Battle for the GOP

February 02, 1993

It's a pity that Rich Bond did not tell the Republican National Convention last August what he told the Republican National Committee last week.

In his valedictory as GOP chairman, he declared: "Our job is to win elections and not cling to intolerances that zealots call principles." Then, to drive home the specific, he warned the GOP "to abandon abortion as a litmus test for Republicanism or continue to face the consequences at the polls."

Mr. Bond's successor, Haley Barbour, quickly took up a similar theme. His formula for handling the abortion issue: "That it not be a litmus test. That we not have people believe that if they disagree with the Republican platform on abortion that they're somehow second-class Republicans."

In the lexicon of the Religious Right, which detests Mr. Bond's new-found wisdom and Mr. Barbour's message, we say, "Amen." Just why the GOP dug itself into the hole of antagonizing the American majority that favors abortion rights is one of the bizarre happenings of recent politics.

Barry Goldwater, "Mr. Conservative" himself, is a secularist and a libertarian who doesn't want government getting into his wallet -- or his bedroom. Ronald Reagan is more or less of the same school but for political purposes welcomed the Religious Right into his Big Tent coalition where it still sits -- an insurgent force with huge financial backing and technological mastery of mass-appeal televangelism. As for George Bush, his conversion to the anti-abortion cause was always suspect to both sides on the issue.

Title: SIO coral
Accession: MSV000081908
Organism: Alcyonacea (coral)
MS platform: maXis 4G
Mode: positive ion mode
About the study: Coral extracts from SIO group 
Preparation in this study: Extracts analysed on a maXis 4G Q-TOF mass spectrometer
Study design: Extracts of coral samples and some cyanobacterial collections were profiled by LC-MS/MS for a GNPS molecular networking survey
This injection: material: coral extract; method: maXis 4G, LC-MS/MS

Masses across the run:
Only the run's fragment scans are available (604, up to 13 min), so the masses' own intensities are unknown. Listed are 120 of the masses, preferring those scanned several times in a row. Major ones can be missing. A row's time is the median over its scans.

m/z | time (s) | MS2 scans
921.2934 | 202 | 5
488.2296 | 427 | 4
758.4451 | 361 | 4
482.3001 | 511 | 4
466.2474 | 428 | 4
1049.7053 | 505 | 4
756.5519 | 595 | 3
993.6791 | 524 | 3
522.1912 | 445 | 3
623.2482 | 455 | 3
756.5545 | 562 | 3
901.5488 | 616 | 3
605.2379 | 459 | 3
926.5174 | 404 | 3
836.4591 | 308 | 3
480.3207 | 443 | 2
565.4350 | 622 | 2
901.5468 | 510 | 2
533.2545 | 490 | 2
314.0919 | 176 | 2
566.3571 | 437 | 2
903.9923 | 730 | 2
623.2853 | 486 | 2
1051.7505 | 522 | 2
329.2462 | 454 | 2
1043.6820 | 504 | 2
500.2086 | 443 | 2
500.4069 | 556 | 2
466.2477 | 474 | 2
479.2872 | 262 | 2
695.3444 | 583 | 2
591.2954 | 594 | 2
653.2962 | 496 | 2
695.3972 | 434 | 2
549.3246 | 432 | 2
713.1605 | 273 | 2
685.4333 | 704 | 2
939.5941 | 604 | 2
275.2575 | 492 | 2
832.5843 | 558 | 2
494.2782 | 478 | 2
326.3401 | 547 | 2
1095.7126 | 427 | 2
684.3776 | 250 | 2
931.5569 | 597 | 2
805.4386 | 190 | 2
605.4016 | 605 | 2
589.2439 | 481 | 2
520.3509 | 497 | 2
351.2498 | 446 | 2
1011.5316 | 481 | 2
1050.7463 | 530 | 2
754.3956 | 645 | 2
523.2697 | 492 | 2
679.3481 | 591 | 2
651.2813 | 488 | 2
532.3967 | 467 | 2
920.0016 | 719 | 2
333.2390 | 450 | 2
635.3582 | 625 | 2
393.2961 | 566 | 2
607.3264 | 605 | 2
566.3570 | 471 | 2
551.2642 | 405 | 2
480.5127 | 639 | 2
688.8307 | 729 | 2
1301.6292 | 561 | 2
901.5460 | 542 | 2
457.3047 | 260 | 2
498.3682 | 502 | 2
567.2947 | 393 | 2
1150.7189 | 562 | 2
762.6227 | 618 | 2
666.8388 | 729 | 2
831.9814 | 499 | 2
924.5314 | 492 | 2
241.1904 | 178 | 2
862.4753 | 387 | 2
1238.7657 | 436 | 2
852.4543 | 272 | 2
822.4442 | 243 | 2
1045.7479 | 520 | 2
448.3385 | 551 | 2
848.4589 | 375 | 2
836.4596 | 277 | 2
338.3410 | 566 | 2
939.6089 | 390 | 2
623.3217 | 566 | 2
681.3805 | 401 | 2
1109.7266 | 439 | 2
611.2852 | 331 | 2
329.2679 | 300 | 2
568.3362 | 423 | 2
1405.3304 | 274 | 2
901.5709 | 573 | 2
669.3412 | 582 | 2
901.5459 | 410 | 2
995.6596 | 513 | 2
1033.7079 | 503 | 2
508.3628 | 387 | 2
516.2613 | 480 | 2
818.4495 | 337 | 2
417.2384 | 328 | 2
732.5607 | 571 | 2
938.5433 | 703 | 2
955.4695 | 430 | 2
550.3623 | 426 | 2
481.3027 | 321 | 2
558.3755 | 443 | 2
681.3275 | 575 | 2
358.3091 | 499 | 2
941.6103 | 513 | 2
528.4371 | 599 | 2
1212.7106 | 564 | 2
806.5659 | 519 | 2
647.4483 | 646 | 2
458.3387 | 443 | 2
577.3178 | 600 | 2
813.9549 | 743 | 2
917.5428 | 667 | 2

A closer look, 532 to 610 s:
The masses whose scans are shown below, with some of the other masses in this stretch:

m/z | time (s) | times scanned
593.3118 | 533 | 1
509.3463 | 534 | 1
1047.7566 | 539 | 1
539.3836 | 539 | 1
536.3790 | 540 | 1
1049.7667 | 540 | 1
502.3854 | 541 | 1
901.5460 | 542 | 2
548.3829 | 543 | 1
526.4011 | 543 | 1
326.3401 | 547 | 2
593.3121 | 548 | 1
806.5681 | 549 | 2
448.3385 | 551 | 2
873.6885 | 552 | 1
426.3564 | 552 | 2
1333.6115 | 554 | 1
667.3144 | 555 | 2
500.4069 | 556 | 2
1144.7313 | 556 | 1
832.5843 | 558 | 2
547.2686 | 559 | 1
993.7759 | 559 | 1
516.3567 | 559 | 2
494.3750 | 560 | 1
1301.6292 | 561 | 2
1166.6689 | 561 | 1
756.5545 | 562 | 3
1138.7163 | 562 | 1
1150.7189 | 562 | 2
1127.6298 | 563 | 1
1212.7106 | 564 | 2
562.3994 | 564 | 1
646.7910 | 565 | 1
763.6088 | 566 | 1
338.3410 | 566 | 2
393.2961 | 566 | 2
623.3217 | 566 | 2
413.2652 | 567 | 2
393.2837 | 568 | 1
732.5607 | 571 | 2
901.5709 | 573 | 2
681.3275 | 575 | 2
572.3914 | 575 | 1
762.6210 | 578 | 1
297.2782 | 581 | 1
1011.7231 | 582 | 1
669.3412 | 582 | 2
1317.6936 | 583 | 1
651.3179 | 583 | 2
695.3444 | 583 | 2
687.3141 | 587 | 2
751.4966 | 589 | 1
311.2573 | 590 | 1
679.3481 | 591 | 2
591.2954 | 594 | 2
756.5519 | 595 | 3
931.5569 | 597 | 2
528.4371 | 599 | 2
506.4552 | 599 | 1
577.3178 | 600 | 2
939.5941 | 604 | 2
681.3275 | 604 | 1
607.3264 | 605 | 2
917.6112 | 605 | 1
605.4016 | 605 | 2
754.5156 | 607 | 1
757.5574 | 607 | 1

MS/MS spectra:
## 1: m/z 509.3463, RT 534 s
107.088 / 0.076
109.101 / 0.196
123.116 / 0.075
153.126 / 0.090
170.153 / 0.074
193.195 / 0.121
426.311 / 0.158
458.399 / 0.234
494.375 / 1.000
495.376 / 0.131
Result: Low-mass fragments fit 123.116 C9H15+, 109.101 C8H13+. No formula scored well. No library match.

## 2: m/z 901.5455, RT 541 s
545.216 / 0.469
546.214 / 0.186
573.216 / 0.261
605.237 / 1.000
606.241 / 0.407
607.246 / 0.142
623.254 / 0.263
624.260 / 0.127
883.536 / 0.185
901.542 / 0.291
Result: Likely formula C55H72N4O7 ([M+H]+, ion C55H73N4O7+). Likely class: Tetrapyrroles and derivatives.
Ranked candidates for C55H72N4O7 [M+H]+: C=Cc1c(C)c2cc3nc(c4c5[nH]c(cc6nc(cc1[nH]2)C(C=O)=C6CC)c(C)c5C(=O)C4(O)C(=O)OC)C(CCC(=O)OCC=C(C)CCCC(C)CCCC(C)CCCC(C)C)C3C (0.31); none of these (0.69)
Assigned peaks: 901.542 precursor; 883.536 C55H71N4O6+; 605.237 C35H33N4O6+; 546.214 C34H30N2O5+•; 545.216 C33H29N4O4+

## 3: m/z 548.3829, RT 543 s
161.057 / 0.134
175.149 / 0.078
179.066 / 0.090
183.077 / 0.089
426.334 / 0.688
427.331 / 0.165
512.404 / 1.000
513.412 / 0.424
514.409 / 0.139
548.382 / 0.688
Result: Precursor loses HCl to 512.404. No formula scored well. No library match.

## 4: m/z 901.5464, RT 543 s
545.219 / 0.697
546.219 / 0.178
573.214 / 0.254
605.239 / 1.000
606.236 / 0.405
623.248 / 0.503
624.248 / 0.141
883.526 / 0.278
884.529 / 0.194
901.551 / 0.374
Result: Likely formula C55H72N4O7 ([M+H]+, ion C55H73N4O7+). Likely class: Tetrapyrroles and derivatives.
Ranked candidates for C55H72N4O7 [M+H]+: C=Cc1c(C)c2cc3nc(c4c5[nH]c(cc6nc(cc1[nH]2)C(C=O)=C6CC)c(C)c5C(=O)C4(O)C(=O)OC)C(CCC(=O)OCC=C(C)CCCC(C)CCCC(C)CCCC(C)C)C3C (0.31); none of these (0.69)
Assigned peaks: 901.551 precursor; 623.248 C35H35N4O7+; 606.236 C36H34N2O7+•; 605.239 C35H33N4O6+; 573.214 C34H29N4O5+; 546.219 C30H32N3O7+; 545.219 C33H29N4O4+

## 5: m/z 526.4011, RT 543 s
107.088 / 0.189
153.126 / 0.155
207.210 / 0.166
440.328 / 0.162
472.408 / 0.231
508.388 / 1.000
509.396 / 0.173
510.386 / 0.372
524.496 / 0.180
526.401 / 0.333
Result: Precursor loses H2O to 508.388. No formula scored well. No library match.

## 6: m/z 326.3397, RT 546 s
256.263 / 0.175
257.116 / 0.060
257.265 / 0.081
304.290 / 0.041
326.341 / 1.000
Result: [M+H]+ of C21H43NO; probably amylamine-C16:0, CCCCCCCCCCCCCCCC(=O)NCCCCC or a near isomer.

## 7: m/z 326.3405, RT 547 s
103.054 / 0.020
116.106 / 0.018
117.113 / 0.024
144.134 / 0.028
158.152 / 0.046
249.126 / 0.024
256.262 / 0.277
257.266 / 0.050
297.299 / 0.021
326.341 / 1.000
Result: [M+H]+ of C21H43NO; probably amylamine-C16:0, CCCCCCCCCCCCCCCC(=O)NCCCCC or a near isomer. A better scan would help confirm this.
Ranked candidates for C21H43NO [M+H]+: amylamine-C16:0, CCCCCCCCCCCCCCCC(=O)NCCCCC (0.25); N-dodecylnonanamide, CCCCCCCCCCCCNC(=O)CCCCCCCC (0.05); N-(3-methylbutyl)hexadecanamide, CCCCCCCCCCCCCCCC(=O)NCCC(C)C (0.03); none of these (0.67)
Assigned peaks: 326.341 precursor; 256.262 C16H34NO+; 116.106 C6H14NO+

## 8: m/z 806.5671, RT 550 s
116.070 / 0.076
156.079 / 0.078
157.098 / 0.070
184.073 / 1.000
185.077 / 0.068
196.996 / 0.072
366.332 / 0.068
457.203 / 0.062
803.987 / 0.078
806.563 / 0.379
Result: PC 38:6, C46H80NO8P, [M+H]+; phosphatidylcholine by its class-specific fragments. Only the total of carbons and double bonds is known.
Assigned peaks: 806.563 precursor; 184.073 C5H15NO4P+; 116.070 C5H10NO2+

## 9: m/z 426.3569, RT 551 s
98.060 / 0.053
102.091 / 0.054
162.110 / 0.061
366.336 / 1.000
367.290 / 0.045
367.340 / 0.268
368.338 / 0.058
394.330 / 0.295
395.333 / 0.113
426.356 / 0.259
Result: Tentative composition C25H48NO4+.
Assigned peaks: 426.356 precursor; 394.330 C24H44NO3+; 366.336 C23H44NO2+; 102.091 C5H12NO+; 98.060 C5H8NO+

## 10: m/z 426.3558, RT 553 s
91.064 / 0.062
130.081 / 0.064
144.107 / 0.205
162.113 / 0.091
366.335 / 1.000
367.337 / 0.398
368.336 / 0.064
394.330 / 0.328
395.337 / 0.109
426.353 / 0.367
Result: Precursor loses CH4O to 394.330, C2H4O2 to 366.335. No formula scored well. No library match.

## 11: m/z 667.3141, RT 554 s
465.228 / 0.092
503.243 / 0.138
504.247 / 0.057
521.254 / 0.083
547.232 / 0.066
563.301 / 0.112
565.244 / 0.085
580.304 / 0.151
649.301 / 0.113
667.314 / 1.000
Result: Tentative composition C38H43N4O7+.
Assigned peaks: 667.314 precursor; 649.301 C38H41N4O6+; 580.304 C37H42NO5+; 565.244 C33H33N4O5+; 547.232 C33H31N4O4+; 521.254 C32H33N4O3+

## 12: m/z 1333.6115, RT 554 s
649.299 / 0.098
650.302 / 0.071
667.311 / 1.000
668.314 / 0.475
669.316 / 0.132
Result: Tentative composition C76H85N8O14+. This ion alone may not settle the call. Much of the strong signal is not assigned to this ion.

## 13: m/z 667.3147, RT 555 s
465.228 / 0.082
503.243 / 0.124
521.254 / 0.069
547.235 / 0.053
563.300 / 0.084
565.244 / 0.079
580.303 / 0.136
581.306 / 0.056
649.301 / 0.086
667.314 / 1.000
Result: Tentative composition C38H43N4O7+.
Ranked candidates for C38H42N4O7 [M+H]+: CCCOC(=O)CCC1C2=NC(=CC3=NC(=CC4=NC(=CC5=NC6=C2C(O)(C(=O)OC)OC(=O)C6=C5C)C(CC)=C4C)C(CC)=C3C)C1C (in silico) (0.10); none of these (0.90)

Mr. Barbour, a lawyer-lobbyist in the tradition of former Democratic chairman (now Commerce secretary Ron Brown), wishes the abortion question would go away. He wants to concentrate on 1993-94 elections. But it won't go away. The "Christian Coalition" organized by Pat Robertson is fighting precinct-by-precinct, often with stealth candidates, to fasten the hand of zealotry and intolerance on the party of Lincoln. The battle will reach a climax in 1996 when the GOP National Convention will have to vote up or down on the anti-abortion plank now in its platform. There will be no place to hide, nor should there be.

Democrats had to lose election after election before Bill Clinton stood down the special-interest, left-liberal constituencies that were leading his party to defeat after defeat. Now we will see if one loss has taught the GOP a lesson about the far right. Otherwise, it too will have to learn the hard way, again and again, that American voters instinctively seek the broad, good-sense highway of inclusion rather than the narrow path of exclusion.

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